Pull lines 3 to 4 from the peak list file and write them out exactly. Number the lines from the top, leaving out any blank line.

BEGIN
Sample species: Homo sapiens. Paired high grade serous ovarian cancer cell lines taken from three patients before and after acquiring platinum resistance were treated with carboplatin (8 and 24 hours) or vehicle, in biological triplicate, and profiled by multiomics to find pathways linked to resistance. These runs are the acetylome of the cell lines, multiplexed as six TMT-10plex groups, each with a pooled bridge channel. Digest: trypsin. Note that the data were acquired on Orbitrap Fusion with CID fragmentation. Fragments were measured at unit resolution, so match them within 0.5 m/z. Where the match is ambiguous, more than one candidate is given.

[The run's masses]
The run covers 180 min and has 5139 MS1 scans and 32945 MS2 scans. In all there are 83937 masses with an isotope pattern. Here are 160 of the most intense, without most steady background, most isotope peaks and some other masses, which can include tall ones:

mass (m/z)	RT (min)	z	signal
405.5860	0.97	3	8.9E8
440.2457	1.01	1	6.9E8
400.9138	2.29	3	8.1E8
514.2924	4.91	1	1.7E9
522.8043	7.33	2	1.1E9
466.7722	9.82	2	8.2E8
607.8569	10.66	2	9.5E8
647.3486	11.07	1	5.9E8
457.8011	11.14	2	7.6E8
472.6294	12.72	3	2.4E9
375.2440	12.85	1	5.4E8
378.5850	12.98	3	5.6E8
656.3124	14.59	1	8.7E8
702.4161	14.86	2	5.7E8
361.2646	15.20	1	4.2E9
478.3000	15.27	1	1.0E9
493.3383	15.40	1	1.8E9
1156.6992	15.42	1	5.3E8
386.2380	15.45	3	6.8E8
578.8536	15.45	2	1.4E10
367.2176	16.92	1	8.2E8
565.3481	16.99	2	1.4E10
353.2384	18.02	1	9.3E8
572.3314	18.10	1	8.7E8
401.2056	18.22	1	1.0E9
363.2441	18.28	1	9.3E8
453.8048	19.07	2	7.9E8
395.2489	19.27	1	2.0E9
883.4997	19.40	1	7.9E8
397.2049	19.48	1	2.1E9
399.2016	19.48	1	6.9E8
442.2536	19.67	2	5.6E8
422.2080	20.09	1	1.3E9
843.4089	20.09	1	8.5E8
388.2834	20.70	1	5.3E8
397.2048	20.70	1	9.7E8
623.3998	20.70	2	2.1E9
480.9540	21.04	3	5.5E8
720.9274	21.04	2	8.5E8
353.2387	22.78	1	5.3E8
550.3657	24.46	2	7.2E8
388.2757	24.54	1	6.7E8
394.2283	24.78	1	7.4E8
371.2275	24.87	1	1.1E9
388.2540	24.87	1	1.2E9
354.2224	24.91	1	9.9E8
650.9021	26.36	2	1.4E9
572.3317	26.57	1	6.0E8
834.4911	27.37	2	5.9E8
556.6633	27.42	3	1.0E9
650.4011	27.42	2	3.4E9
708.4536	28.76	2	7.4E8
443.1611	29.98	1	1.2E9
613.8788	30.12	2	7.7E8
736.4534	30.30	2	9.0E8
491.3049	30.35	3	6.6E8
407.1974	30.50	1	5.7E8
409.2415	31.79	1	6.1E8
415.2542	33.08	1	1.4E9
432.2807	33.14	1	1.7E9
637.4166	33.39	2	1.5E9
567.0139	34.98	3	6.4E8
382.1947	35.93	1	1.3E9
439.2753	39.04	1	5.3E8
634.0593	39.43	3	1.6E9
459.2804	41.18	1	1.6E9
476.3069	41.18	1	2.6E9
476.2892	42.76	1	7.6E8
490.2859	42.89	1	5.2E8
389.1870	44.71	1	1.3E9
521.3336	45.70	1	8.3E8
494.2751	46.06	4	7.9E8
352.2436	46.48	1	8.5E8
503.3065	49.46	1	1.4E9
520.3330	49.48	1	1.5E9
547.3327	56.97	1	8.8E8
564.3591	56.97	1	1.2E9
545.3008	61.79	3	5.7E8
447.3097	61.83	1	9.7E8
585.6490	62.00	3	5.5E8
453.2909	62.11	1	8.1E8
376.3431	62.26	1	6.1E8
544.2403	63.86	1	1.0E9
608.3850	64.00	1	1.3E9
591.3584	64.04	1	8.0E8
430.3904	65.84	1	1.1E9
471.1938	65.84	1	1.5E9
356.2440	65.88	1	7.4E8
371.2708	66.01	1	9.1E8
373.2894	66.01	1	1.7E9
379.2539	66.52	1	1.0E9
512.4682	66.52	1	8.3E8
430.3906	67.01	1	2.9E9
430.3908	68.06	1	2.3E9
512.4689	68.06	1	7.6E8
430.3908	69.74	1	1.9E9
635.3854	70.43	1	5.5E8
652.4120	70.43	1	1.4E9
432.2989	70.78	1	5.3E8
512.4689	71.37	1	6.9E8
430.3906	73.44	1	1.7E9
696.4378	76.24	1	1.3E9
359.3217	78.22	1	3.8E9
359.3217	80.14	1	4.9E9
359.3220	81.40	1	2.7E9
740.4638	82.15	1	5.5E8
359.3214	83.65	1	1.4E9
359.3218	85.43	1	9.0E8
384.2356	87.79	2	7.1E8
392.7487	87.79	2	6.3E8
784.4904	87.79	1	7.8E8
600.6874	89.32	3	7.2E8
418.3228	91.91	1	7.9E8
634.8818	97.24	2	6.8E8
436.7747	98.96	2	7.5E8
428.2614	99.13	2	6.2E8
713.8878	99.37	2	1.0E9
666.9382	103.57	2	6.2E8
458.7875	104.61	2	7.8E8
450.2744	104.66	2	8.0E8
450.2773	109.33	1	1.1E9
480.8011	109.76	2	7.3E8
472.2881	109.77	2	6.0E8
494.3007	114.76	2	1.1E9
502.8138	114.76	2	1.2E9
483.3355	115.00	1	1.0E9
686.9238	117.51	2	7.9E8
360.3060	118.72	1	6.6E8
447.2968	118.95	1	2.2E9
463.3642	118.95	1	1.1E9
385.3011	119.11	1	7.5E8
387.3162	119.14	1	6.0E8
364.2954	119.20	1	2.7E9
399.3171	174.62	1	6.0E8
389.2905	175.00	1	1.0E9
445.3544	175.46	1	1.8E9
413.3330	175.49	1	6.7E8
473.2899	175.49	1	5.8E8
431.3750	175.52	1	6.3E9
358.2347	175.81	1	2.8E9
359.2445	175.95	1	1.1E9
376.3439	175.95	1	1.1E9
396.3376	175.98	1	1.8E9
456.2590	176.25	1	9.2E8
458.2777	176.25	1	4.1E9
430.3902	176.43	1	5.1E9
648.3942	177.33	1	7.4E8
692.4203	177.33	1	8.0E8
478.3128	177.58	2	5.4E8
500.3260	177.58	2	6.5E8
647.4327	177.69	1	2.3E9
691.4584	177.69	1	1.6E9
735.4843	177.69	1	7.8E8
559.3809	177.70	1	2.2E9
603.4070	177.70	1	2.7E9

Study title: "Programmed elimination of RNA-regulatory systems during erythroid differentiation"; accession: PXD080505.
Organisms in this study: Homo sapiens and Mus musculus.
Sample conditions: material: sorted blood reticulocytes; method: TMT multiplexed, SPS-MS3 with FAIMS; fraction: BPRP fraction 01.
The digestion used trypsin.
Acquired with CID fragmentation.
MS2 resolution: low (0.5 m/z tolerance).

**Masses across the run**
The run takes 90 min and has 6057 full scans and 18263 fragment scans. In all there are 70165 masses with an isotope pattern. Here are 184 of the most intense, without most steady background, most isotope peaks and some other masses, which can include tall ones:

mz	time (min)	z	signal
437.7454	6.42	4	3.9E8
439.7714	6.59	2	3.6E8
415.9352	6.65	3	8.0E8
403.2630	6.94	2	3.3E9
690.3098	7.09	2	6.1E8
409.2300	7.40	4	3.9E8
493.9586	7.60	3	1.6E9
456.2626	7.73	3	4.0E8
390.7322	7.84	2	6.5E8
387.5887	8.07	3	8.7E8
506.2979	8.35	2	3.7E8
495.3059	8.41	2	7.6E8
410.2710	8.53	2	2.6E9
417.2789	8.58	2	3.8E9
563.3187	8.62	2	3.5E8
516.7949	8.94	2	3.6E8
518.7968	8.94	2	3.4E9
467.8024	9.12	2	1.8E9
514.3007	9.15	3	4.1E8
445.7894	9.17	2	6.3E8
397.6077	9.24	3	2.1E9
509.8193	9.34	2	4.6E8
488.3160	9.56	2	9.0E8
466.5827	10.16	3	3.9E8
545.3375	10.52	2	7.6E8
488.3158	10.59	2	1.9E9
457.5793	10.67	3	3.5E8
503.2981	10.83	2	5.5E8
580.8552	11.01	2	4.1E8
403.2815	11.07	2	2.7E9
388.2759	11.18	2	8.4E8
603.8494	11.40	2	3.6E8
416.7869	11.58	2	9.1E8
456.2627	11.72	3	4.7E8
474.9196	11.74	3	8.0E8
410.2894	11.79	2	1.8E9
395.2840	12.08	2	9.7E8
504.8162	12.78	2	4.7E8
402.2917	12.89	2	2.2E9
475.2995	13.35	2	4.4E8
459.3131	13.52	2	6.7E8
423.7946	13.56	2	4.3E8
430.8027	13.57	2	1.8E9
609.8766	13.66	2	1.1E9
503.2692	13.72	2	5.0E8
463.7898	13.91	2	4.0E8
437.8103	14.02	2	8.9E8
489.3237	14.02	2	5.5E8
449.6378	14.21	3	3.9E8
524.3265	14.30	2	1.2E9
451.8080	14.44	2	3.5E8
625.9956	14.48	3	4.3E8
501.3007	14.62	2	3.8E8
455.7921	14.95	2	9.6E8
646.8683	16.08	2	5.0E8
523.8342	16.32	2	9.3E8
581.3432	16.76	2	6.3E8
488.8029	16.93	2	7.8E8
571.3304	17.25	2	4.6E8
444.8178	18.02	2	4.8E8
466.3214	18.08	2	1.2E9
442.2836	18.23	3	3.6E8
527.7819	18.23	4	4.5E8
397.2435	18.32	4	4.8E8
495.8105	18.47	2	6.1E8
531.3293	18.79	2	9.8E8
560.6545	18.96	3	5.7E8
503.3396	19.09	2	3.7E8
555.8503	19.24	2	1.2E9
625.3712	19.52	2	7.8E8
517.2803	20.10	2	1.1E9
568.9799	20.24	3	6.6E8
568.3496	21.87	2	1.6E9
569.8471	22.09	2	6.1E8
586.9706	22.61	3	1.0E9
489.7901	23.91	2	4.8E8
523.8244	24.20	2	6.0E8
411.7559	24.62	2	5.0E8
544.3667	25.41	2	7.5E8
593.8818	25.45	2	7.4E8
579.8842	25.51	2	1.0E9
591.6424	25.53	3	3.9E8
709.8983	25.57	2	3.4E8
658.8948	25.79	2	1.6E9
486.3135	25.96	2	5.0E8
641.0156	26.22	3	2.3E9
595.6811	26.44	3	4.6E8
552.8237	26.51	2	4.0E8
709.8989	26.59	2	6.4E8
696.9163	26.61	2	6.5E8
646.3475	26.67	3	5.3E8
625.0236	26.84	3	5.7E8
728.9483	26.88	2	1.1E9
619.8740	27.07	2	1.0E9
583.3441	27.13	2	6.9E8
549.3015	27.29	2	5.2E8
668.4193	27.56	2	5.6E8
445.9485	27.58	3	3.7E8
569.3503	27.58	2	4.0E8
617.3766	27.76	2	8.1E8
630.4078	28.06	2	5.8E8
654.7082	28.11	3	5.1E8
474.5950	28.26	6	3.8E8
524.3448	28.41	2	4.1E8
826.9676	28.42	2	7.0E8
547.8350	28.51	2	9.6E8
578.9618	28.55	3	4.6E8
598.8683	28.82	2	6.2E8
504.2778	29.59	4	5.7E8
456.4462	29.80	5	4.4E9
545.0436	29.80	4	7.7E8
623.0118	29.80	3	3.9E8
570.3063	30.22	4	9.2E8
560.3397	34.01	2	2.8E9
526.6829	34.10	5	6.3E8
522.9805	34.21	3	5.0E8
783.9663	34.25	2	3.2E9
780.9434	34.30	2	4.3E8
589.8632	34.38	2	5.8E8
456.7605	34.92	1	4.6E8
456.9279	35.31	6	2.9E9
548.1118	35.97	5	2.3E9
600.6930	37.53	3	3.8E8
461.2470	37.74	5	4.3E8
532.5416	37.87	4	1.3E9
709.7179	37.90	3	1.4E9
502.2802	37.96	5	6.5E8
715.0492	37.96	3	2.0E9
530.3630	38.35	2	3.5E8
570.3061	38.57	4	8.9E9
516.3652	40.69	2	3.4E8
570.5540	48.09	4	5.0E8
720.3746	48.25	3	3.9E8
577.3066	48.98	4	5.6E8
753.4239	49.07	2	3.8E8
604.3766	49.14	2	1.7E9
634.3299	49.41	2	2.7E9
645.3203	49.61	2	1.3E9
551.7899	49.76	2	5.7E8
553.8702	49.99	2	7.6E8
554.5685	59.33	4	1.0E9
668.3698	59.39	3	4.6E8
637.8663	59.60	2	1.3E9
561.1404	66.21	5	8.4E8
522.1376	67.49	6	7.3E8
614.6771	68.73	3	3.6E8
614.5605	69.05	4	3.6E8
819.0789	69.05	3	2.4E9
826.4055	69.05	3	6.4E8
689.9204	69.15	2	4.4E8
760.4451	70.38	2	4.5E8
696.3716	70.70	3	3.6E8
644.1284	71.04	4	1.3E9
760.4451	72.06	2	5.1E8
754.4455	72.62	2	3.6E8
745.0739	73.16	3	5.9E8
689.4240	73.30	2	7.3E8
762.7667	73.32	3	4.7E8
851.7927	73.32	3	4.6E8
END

The run covers 180 min and has 5139 MS1 scans and 32945 MS2 scans. In all there are 83937 masses with an isotope pattern. Here are 160 of the most intense, without most steady background, most isotope peaks and some other masses, which can include tall ones:

mass (m/z)	RT (min)	z	signal